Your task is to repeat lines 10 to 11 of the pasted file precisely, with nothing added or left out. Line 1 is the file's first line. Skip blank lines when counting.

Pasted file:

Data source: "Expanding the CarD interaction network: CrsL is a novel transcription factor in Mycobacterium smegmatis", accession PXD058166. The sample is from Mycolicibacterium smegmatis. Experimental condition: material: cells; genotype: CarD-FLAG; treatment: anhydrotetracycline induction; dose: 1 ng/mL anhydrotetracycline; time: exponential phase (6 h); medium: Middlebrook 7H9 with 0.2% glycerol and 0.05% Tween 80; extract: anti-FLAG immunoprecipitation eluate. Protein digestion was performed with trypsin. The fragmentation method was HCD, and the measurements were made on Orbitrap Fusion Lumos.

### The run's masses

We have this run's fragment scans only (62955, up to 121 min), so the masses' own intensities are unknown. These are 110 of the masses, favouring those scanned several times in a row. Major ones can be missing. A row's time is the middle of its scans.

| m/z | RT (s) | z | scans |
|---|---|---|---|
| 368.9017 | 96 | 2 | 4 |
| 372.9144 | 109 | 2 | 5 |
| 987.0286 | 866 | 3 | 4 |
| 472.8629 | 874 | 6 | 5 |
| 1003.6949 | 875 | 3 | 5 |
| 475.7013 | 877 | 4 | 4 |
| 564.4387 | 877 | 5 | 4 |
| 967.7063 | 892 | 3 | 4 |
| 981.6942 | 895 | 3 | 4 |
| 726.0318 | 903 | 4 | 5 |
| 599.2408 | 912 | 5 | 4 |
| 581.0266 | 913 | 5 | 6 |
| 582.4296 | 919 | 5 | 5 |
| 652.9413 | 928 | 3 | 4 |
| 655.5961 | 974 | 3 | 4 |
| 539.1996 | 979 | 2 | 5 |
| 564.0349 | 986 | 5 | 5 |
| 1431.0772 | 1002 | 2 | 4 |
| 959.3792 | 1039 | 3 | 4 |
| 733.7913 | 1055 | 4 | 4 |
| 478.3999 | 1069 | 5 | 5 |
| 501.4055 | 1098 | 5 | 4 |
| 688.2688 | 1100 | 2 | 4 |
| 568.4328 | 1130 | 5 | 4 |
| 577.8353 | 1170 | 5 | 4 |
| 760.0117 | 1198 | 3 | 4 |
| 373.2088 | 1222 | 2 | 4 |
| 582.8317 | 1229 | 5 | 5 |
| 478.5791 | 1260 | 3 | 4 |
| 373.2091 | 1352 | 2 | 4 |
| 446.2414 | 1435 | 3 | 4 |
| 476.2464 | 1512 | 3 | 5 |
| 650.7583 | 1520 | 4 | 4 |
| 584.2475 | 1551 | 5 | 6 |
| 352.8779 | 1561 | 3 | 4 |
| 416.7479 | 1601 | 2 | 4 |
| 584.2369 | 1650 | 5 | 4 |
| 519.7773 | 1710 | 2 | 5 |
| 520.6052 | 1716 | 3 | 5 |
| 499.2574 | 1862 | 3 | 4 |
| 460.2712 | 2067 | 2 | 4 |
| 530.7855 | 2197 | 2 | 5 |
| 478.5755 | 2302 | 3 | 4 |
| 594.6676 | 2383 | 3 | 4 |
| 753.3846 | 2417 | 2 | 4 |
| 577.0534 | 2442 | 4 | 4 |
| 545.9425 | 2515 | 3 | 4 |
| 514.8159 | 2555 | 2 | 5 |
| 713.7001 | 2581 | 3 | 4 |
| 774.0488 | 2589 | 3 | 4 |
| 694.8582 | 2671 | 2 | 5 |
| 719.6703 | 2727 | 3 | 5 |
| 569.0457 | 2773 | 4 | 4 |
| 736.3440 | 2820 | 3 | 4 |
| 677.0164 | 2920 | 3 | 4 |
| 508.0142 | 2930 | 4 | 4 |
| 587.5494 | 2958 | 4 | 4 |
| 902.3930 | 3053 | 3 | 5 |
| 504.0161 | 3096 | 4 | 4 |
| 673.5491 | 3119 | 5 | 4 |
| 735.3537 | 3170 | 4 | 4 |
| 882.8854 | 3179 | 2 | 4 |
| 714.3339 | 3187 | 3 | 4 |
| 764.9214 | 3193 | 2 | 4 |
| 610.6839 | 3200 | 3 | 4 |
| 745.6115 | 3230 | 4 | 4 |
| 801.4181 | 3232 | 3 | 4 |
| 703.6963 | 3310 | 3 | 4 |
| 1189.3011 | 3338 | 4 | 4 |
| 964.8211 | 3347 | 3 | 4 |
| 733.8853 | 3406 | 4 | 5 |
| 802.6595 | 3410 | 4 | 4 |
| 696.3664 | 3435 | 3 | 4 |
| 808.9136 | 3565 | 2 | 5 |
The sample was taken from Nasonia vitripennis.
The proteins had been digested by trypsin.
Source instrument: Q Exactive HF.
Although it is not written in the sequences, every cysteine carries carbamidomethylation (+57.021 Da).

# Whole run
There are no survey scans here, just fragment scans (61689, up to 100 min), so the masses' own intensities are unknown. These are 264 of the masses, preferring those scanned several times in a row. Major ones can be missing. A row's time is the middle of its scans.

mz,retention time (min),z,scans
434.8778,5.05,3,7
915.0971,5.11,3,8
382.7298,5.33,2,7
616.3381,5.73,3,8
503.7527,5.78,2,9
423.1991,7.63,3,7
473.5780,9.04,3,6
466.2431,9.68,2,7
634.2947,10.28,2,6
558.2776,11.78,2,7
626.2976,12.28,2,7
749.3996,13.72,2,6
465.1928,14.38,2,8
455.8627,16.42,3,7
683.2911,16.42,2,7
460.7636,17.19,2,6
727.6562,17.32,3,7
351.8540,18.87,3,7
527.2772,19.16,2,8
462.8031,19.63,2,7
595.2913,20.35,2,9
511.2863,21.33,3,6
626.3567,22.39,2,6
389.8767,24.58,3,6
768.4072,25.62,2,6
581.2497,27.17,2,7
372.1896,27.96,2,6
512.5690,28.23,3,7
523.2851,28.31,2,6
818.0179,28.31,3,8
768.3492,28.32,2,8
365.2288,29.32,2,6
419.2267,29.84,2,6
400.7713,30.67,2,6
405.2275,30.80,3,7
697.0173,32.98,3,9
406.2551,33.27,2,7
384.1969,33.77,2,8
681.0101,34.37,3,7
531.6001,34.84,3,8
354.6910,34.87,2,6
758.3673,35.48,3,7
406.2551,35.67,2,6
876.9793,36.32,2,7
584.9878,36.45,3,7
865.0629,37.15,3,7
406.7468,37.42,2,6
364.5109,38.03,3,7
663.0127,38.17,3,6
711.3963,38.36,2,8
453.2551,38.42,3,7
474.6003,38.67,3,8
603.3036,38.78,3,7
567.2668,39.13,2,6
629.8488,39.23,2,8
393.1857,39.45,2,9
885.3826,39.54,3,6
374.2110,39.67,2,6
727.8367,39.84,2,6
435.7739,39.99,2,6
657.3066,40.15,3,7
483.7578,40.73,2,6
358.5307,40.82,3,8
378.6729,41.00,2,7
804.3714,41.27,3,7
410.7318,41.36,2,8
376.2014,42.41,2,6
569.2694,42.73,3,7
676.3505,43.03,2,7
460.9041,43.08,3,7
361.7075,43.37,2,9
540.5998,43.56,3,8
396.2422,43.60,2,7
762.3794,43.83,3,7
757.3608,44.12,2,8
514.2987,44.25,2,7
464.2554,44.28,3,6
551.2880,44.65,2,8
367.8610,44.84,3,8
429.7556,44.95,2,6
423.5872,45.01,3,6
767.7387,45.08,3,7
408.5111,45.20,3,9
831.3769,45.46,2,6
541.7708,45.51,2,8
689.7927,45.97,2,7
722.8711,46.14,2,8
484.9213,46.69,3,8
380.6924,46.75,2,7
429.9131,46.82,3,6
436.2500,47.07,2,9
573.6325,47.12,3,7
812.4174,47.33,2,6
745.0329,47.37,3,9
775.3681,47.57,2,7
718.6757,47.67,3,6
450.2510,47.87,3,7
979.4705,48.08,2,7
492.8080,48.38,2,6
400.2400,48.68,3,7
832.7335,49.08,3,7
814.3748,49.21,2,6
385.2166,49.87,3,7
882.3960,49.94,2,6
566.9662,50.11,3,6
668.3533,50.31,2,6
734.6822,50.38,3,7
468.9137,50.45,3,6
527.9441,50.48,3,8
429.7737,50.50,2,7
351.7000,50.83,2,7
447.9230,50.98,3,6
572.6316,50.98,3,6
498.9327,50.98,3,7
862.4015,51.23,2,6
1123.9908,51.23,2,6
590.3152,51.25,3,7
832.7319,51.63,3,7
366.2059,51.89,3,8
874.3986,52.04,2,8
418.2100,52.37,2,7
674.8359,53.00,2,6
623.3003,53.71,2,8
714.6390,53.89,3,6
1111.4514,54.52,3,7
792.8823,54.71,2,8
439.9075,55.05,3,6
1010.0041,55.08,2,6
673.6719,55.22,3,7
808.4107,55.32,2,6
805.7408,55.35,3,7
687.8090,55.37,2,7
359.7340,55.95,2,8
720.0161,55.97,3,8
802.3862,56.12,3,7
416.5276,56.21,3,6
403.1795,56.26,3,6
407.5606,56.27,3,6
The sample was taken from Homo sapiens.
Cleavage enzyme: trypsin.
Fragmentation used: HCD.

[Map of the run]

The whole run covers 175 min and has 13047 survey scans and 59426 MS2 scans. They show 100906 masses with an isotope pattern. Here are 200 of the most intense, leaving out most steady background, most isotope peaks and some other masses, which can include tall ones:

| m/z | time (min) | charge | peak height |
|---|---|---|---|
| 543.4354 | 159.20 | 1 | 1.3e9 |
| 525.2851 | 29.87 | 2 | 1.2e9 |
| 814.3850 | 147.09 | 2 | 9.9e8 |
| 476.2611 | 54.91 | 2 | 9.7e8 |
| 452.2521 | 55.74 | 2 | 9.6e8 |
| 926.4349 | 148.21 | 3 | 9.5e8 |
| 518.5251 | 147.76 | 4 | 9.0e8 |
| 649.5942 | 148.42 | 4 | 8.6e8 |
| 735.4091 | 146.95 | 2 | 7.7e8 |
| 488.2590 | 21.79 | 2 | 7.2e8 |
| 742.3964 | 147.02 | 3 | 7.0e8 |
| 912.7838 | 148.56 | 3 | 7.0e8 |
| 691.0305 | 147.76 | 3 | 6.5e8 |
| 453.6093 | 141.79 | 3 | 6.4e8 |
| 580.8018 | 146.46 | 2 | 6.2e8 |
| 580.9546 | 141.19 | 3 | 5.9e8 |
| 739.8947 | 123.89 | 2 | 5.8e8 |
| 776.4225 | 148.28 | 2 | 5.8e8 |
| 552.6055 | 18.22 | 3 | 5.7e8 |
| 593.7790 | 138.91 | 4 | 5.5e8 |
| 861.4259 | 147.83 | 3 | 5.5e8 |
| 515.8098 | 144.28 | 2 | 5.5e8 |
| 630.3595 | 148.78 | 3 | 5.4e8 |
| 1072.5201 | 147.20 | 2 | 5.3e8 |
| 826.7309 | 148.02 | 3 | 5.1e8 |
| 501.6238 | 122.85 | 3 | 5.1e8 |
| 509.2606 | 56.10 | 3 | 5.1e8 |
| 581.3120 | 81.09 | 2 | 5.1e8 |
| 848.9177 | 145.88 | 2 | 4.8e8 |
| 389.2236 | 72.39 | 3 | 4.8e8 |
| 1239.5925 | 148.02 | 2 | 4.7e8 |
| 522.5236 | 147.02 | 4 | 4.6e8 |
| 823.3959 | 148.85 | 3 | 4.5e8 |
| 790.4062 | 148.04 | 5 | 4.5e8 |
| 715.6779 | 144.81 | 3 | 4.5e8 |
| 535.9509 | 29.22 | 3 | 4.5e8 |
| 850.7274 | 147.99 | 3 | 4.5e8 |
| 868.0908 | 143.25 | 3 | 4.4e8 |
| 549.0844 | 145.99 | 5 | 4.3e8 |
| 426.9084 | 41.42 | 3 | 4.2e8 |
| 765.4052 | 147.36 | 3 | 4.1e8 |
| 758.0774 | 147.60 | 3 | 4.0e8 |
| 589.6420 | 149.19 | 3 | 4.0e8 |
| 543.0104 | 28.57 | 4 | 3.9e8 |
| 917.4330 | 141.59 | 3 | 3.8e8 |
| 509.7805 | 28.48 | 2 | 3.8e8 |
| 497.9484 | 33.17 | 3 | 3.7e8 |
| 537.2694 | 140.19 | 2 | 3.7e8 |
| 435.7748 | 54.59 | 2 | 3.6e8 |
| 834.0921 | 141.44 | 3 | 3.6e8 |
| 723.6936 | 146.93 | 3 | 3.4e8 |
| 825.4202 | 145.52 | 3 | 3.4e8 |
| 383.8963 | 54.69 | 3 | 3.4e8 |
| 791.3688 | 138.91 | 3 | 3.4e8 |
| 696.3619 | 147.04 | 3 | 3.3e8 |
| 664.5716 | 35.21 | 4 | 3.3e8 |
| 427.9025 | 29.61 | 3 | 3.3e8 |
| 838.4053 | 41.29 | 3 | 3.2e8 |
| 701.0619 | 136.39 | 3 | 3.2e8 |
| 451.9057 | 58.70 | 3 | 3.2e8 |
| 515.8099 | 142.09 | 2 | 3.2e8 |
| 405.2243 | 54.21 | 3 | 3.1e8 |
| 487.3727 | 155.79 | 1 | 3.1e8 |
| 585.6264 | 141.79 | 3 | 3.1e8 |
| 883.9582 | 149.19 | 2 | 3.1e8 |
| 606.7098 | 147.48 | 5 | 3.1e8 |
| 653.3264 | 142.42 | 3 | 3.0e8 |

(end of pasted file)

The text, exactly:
| 1003.6949 | 875 | 3 | 5 |
| 475.7013 | 877 | 4 | 4 |